Brown notes that some clients say they are ready to begin processing their traumatic memories but then hit an emotional wall during the latter phases. For example, someone who was constantly told by their parents as a child not to cry may protect themselves by learning how to stop themselves from crying. If they don’t address this barrier before moving to the desensitization phase, then this protective strategy may prevent them from fully feeling that emotion during treatment, Brown explains. For that reason, she started incorporating the internal family systems model (which views the mind as made up of subpersonalities or “parts,” each with its own unique viewpoint) during phase 2 of EMDR to ensure that, together, they explore all parts of the client and address any barriers that could interfere with healing.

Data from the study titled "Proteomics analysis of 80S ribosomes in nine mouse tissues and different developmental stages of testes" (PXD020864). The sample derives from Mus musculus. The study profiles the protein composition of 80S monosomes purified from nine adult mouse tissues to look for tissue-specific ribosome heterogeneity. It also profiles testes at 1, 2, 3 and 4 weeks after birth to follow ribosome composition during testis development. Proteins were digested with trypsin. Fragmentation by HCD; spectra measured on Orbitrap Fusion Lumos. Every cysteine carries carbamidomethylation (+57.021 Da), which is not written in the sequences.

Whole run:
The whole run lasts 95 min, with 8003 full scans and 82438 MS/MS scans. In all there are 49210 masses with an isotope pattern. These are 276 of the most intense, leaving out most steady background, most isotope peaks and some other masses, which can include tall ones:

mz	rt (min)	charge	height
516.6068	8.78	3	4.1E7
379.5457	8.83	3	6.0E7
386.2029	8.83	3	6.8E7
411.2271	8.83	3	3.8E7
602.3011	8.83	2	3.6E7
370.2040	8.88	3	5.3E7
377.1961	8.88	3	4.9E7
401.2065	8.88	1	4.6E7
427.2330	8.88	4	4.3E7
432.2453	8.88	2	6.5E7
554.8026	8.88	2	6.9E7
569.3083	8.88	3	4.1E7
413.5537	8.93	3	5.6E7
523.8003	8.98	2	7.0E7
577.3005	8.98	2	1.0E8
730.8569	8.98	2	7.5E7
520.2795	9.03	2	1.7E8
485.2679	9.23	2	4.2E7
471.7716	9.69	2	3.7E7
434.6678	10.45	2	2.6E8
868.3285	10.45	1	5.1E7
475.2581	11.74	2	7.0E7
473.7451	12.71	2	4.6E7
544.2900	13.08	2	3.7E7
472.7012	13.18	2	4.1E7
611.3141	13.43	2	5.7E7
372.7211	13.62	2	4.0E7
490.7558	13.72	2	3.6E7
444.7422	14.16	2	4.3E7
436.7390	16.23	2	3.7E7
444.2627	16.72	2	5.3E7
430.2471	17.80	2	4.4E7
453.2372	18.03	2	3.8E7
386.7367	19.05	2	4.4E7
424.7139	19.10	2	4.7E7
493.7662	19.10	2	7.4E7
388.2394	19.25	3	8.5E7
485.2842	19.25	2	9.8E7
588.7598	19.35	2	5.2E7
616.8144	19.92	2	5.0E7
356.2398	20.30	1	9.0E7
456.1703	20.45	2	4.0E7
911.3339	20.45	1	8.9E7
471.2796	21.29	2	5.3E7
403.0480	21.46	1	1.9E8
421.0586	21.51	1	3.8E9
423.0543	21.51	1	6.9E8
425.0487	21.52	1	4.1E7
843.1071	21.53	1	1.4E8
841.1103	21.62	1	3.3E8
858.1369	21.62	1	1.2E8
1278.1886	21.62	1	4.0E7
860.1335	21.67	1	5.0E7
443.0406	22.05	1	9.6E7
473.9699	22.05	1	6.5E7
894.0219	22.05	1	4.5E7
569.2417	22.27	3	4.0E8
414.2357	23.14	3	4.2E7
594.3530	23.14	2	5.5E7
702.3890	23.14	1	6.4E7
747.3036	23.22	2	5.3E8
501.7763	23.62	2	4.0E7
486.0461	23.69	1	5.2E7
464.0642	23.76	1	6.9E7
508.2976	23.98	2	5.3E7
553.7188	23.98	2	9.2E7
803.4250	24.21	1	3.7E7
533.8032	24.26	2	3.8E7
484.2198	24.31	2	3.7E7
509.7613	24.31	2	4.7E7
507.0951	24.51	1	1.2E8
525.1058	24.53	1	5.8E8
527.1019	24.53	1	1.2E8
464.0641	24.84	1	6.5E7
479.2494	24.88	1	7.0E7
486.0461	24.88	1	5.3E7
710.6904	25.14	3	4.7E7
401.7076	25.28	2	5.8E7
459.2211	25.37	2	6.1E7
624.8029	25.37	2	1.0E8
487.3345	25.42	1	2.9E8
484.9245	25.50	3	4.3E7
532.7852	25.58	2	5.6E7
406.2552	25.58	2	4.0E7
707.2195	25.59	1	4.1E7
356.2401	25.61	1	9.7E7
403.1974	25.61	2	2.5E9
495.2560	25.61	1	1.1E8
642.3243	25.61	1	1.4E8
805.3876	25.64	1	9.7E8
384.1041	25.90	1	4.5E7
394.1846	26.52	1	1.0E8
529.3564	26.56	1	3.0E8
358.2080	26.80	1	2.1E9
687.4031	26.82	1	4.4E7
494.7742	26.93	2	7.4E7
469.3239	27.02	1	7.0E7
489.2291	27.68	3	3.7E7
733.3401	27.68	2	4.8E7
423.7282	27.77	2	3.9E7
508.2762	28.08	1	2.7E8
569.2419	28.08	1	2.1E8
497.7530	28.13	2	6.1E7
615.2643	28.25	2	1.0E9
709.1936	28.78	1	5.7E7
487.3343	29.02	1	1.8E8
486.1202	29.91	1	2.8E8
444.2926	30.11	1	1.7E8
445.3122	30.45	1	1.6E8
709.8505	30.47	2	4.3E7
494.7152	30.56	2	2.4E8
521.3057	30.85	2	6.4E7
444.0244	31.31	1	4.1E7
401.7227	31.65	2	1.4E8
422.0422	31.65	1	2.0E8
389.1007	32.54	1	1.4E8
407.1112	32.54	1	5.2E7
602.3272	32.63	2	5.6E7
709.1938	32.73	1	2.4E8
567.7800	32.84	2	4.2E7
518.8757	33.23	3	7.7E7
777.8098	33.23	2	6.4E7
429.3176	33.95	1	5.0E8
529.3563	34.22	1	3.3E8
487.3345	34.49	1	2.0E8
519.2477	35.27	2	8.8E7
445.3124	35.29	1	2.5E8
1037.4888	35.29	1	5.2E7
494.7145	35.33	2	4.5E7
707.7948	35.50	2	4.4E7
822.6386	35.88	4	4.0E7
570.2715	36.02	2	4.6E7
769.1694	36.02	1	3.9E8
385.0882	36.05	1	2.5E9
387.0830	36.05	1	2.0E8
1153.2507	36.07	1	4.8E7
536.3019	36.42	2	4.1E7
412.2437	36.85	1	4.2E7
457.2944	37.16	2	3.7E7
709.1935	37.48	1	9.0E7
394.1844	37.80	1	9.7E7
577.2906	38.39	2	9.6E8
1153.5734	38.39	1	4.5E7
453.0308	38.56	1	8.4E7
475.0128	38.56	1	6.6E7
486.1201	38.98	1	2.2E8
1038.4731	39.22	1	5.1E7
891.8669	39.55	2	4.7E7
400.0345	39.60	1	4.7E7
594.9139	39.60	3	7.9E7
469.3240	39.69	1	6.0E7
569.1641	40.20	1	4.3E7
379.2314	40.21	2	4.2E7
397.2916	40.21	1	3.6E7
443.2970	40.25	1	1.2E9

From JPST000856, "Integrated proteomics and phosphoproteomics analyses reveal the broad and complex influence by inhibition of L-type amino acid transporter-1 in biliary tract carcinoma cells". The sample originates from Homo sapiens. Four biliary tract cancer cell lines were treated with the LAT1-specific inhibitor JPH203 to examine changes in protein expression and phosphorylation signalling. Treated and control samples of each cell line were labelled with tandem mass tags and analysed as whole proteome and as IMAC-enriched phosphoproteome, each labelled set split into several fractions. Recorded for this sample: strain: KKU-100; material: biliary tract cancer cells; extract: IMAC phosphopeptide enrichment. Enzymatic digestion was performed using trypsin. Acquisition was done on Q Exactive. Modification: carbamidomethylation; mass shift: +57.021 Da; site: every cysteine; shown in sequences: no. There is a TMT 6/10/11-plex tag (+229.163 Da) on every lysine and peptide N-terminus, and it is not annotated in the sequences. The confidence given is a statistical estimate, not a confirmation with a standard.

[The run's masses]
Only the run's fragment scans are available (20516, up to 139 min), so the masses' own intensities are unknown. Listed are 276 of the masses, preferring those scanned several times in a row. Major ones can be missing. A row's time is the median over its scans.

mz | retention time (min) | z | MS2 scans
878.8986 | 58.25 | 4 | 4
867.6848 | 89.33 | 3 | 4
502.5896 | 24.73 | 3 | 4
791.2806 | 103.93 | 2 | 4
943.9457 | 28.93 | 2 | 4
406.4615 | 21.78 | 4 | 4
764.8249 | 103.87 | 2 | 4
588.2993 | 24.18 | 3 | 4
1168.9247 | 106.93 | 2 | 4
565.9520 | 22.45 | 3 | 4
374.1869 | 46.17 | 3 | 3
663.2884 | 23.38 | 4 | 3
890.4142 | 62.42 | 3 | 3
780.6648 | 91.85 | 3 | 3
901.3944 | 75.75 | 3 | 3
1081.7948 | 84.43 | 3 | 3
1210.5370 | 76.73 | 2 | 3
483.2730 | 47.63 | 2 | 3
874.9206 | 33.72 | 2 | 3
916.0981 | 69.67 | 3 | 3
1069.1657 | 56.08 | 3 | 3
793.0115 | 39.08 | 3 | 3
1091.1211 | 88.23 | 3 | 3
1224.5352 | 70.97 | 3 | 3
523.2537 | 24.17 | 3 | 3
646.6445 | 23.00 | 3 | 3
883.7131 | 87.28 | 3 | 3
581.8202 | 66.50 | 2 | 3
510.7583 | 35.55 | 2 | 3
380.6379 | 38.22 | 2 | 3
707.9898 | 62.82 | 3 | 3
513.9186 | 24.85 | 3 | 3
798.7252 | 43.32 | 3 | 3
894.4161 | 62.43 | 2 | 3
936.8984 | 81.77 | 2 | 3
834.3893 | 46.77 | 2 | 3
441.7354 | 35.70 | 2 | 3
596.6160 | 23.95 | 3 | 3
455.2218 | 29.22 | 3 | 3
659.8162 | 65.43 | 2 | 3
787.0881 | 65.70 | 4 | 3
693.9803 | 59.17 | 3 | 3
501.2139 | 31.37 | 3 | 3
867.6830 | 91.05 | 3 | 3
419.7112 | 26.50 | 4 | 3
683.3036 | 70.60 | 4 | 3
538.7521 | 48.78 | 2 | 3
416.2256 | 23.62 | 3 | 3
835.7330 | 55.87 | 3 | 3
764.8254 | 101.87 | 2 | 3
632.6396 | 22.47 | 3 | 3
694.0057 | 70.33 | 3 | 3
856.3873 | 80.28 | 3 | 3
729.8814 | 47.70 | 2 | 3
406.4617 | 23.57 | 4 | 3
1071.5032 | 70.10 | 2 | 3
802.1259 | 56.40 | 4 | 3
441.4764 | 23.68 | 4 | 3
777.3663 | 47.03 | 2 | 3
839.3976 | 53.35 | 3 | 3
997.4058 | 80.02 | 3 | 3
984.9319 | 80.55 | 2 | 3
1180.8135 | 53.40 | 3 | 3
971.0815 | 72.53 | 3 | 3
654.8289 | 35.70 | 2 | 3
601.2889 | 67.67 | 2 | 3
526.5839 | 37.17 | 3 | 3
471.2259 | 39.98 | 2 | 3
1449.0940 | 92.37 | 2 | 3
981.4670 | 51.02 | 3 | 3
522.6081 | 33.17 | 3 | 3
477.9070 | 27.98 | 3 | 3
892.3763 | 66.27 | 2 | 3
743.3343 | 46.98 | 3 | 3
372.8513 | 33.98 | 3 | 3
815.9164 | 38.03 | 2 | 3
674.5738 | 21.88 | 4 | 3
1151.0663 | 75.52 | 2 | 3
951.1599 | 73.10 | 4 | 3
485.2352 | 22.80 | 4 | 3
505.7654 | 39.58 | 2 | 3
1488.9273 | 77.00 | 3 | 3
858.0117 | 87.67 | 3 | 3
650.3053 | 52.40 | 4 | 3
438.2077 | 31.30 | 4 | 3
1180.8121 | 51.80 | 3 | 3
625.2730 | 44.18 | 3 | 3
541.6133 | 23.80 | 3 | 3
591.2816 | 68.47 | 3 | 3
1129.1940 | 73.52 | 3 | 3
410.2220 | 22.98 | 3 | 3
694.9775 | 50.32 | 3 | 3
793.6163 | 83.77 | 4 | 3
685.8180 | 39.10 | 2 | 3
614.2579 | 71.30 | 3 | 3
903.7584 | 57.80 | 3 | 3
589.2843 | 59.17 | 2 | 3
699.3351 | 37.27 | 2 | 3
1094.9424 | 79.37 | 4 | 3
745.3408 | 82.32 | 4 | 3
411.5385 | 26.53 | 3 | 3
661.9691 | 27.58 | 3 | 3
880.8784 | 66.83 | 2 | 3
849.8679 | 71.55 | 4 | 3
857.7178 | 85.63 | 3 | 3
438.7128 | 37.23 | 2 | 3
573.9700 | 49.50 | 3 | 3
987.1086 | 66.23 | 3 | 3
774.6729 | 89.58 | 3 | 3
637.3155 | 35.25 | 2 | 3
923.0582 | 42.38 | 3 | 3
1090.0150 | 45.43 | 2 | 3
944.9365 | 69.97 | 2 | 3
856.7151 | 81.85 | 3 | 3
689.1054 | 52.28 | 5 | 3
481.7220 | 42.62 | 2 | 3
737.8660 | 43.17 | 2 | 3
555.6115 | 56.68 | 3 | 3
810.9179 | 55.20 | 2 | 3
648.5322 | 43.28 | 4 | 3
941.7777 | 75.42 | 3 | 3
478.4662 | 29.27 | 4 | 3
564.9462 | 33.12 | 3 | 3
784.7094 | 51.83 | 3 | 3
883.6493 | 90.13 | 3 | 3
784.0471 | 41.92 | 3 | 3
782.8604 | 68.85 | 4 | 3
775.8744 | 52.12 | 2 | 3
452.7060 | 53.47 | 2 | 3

“Phase 2 is life-changing but is often overlooked by many EMDR therapists,” Bernard stresses. “If we have limited time with a client for reasons outside of our control and are only able to help them develop accessible feelings of safety and much-needed cognitive and somatic regulation resources, we have still changed their lives in powerful ways, even without the trauma reprocessing.” 

Adapting to the client’s needs  

EMDR therapy continues to evolve and now has specialized approaches that address the needs of certain populations or mental health issues. For example, the desensitizing triggers and urge reprocessing (DeTUR) protocol was developed by AJ Popky to treat addiction; this approach helps clients target their desire to use drugs or alcohol while also addressing underlying traumas.